business news in context, analysis with attitude

In a remarkable turn of events that promise to change the face of food retailing for decades to come, major strategic initiatives were announced yesterday by some of the industry’s biggest players:

  • Wal-Mart said yesterday that it is acquiring drug chain Walgreens and c-store chain Wawa, saying that adding these two formats to its already impressive and ubiquitous lineup of stores will only make the company more formidable. CEO Lee Scott said that these acquisitions make sense from a number of perspectives, not least of which is the fact that new signs will be cheaper. “Besides, since we worship winning, why wouldn’t we want Wawa and Walgreen?” Scott asked, noting that the purchase was the first one he thought of because in school he always scored high in alliteration.

    Terms of the acquisitions were not disclosed. “We’ve decided that we’re only going to tell people want we want them to know,” Scott said. “And we don’t want them to know anything about our finances.”

  • Starbucks announced that it has acquired Krispy Kreme, and will immediately begin selling its own coffee products from the doughnut retailer’s stand-alone stores. For the moment, however, only a limited supply of Krispy Kremes will be available in Starbucks units. Starbucks CEO Jim Donald said his first priority is to reverse the commoditization of the company’s doughnuts, and will be looking for ways to void all contracts with supermarkets, c-stores, drug stores, garages, floral shops and toll booths that have been selling Krispy Kremes. “This is a big job, sort of like Coors deciding that it wants to return to the days when its beer was only sold west of the Rockies,” he said, holding up a fish as a visual aid. “But it is the only way to restore the luster to the already tarnished brand.”

    Donald also said he will immediately end high-cost consultancy arrangements with executives brought into Krispy Kreme to save the company. “Heck, we get rid of those contracts and the company is almost profitable again,” he said.

  • Albertsons CEO Larry Johnston announced yesterday that he will be leaving the food retailer to set up an investment banking company with his former boss, retired GE CEO Jack Welch.

    “No matter how much I study, no matter how much time I spend in the stores and with the so-called experts,” Johnston said, “I can’t figure this damned business out. It’s nuts. It makes no sense whatsoever, defies logic at almost every turn, and makes oil futures look like an inexpensive and conservative investment. I’m outta here. Let somebody else fix the company.”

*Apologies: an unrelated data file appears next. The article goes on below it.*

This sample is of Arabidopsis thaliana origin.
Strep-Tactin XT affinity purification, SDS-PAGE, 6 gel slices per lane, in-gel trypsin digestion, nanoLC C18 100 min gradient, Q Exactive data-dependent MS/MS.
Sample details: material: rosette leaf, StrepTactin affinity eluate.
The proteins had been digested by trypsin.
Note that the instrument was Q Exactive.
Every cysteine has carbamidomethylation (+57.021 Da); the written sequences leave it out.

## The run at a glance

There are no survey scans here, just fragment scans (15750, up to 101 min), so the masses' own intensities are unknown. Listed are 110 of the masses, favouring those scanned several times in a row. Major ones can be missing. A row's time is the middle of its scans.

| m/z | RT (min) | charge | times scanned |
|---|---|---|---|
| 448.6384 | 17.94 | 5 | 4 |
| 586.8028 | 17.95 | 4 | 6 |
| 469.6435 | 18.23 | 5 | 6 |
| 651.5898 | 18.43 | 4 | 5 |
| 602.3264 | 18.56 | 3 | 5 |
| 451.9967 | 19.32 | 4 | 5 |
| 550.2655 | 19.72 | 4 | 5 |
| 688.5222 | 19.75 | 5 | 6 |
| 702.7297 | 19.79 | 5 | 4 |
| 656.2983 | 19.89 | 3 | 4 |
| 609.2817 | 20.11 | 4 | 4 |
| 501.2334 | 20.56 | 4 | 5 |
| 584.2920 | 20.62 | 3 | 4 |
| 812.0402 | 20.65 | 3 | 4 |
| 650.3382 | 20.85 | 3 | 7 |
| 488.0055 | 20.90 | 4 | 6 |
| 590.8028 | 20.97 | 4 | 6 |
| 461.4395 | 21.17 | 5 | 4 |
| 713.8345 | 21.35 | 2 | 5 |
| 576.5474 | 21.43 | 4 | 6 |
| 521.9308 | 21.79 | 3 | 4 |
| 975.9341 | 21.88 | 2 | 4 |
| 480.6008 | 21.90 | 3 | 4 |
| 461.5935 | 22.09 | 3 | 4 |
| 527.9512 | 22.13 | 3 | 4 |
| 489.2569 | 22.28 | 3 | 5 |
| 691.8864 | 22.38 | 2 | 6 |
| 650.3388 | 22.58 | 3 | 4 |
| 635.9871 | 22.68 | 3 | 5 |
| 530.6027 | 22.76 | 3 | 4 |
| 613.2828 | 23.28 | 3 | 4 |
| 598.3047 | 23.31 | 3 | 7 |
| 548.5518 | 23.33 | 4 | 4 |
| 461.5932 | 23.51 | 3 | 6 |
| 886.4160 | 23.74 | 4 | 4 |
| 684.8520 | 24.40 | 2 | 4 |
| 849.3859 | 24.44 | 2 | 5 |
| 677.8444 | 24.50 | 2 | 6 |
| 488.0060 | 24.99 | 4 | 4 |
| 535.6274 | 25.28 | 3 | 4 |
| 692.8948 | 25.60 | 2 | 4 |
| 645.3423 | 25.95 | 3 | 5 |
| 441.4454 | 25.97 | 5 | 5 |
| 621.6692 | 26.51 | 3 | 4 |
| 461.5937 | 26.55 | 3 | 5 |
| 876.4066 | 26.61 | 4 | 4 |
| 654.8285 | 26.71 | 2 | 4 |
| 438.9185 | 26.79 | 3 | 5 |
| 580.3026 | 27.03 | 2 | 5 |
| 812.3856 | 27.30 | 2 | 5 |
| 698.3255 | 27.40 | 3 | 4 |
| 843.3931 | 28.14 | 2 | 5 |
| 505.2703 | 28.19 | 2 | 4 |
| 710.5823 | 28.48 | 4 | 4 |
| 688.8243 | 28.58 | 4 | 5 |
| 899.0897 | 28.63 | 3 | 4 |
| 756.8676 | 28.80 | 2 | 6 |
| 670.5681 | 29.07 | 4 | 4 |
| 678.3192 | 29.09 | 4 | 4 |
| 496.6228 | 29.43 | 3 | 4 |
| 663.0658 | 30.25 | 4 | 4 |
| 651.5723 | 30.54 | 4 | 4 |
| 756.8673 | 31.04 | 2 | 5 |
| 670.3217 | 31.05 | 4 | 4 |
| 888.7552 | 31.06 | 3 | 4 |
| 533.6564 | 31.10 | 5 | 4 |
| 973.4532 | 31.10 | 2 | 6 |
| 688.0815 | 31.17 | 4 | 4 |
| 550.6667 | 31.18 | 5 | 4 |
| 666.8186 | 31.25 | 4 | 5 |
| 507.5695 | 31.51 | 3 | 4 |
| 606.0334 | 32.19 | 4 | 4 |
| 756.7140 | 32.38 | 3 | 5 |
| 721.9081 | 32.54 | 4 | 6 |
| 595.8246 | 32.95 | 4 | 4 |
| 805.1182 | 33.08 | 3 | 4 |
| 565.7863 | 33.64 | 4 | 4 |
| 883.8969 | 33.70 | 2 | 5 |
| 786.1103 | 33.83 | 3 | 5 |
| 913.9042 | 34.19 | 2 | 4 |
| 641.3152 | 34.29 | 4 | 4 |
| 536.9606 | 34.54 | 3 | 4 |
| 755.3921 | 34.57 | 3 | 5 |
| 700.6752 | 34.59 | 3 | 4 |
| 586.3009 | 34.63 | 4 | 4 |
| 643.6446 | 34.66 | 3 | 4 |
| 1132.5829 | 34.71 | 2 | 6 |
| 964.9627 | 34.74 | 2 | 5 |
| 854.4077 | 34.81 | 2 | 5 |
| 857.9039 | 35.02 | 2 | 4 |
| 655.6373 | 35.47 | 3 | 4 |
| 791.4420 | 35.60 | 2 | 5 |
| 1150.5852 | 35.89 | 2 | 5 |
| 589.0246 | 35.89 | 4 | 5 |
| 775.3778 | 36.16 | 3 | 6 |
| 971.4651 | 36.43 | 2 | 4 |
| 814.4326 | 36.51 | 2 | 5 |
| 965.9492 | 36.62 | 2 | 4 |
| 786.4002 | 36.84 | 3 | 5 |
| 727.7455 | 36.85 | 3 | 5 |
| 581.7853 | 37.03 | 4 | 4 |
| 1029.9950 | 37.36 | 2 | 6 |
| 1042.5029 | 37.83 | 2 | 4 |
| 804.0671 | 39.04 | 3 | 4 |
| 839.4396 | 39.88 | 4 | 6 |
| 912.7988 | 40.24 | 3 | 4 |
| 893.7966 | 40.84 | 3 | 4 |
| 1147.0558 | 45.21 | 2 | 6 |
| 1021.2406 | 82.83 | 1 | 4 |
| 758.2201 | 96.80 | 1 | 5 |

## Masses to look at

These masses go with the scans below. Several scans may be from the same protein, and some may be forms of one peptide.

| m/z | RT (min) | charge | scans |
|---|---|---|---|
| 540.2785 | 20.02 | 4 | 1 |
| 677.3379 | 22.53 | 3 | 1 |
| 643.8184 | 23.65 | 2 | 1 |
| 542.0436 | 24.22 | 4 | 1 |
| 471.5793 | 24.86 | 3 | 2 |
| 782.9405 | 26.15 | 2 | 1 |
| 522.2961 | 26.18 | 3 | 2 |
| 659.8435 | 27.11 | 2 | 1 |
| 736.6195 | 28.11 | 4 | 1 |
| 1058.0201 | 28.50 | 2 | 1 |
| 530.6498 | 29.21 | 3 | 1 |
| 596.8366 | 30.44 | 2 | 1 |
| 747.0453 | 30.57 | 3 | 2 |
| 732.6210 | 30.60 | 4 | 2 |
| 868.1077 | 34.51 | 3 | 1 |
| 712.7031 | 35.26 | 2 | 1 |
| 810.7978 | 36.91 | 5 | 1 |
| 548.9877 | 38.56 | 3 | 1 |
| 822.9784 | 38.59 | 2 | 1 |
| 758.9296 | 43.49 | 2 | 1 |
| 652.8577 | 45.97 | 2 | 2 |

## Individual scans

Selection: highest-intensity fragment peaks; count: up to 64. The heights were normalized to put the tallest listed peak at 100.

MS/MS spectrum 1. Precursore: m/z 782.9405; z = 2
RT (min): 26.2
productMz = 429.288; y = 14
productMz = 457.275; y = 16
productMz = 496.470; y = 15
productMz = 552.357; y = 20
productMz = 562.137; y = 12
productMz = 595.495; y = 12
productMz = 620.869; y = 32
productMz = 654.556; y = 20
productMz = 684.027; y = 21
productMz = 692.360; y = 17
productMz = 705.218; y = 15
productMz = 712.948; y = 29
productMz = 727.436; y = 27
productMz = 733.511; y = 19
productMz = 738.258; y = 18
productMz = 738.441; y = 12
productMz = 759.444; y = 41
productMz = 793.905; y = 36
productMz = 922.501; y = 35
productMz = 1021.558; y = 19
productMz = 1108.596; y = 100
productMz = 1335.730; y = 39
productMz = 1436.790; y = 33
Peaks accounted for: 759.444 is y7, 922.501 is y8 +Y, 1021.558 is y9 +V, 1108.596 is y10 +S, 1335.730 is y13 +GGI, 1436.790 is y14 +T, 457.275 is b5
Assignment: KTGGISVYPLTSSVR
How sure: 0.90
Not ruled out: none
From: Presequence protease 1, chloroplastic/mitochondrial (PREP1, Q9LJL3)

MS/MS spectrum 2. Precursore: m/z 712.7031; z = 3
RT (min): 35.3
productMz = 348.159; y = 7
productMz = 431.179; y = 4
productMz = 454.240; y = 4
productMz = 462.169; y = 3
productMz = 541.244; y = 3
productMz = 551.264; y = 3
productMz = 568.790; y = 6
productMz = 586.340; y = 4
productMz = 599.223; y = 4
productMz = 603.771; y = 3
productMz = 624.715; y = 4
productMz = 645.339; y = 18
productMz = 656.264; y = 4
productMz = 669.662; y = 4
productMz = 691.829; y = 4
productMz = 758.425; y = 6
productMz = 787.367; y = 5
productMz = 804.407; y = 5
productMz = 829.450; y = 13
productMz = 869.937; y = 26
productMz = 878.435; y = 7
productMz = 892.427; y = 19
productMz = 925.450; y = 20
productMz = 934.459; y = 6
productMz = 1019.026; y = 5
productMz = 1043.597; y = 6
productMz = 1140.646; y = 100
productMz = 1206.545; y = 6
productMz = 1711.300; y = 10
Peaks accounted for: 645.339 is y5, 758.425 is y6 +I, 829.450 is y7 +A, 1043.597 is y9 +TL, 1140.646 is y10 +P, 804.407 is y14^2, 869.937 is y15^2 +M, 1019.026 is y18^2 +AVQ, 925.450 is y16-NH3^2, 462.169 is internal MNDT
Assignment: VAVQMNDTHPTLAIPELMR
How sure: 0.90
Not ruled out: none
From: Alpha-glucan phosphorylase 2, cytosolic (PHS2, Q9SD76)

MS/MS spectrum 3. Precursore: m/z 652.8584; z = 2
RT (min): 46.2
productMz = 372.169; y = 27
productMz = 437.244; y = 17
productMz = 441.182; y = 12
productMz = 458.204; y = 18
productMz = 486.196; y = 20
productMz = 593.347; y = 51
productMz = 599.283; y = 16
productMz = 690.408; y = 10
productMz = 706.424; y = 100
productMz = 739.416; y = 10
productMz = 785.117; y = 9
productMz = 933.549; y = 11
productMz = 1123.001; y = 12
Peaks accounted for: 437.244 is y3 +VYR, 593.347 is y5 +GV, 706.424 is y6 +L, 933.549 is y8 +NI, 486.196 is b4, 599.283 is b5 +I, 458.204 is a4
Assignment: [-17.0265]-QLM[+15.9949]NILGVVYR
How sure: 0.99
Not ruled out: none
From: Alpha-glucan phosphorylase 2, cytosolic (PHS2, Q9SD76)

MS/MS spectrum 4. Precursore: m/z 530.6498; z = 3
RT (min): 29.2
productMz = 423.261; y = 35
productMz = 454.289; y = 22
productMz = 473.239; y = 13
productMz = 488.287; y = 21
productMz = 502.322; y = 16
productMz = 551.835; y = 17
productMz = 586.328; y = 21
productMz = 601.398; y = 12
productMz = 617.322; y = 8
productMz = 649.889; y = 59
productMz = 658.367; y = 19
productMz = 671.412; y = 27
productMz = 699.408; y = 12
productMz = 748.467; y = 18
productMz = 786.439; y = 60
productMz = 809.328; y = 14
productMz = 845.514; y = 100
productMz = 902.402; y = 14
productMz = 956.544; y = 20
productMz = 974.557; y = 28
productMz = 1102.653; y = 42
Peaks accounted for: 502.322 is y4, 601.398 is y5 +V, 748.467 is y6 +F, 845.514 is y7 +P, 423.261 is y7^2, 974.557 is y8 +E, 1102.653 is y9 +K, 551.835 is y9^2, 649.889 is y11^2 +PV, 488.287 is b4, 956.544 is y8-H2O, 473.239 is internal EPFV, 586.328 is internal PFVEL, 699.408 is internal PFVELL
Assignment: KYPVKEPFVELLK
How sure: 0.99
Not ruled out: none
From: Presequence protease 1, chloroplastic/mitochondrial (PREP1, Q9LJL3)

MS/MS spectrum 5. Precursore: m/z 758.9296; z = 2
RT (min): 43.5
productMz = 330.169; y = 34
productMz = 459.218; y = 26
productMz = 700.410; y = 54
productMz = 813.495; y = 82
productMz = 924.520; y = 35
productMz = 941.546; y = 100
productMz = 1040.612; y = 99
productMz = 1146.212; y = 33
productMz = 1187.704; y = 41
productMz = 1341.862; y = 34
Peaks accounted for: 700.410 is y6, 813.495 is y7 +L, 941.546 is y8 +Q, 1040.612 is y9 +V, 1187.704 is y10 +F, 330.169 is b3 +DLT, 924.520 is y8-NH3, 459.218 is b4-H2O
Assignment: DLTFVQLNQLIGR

Winn-Dixie CEO Peter Lynch immediately offered to merge with Albertsons, but no response to the offer was made as of this posting.

  • Safeway announced that effective immediately, it was hiring celebrity chef and restaurateur Emeril Lagasse to be the company’s new CEO. In a statement released by the board, the company said that “after years of trying to run this company from a financial perspective and losing ground almost every year to the likes of Wal-Mart, we have finally decided that the time is overdue to place a greater emphasis on the food we make and the food we sell. While we recognize that this probably means our stock price will take a hit in the public markets, we are convinced that putting our future in the hands of a food-oriented populist is our last best hope for differentiating the company.”

    Departing Safeway CEO Steve Burd reportedly will move over to the front office of the San Francisco Giants, where he will join former Safeway CEO Peter Magowan. Burd’s first tasks at the baseball team: cut 30 percent from the team’s payroll and from the team’s health care costs.

    “No problem,” Burd said, assessing his new responsibilities. “The players union is just going to have to realize that there’s a new sheriff in town, and they’re going to have to deal with me. If they’re not willing to cut salaries, we’ll just have to recruit new players. I know some guys from the Safeway softball team who love a shot at hitting balls into McCovey Cove.” Burd also said that cutting health care costs wouldn’t be a problem, especially because the team “will save a lot of money on syringes, steroids and paying for all of Bonds’s lackeys who won’t be around this year.”

KC's View:
If at this point you have forwarded this story to your boss or some of your clients, you may want to send them a quick follow-up note reminding them of what the date is.

April 1, 2005.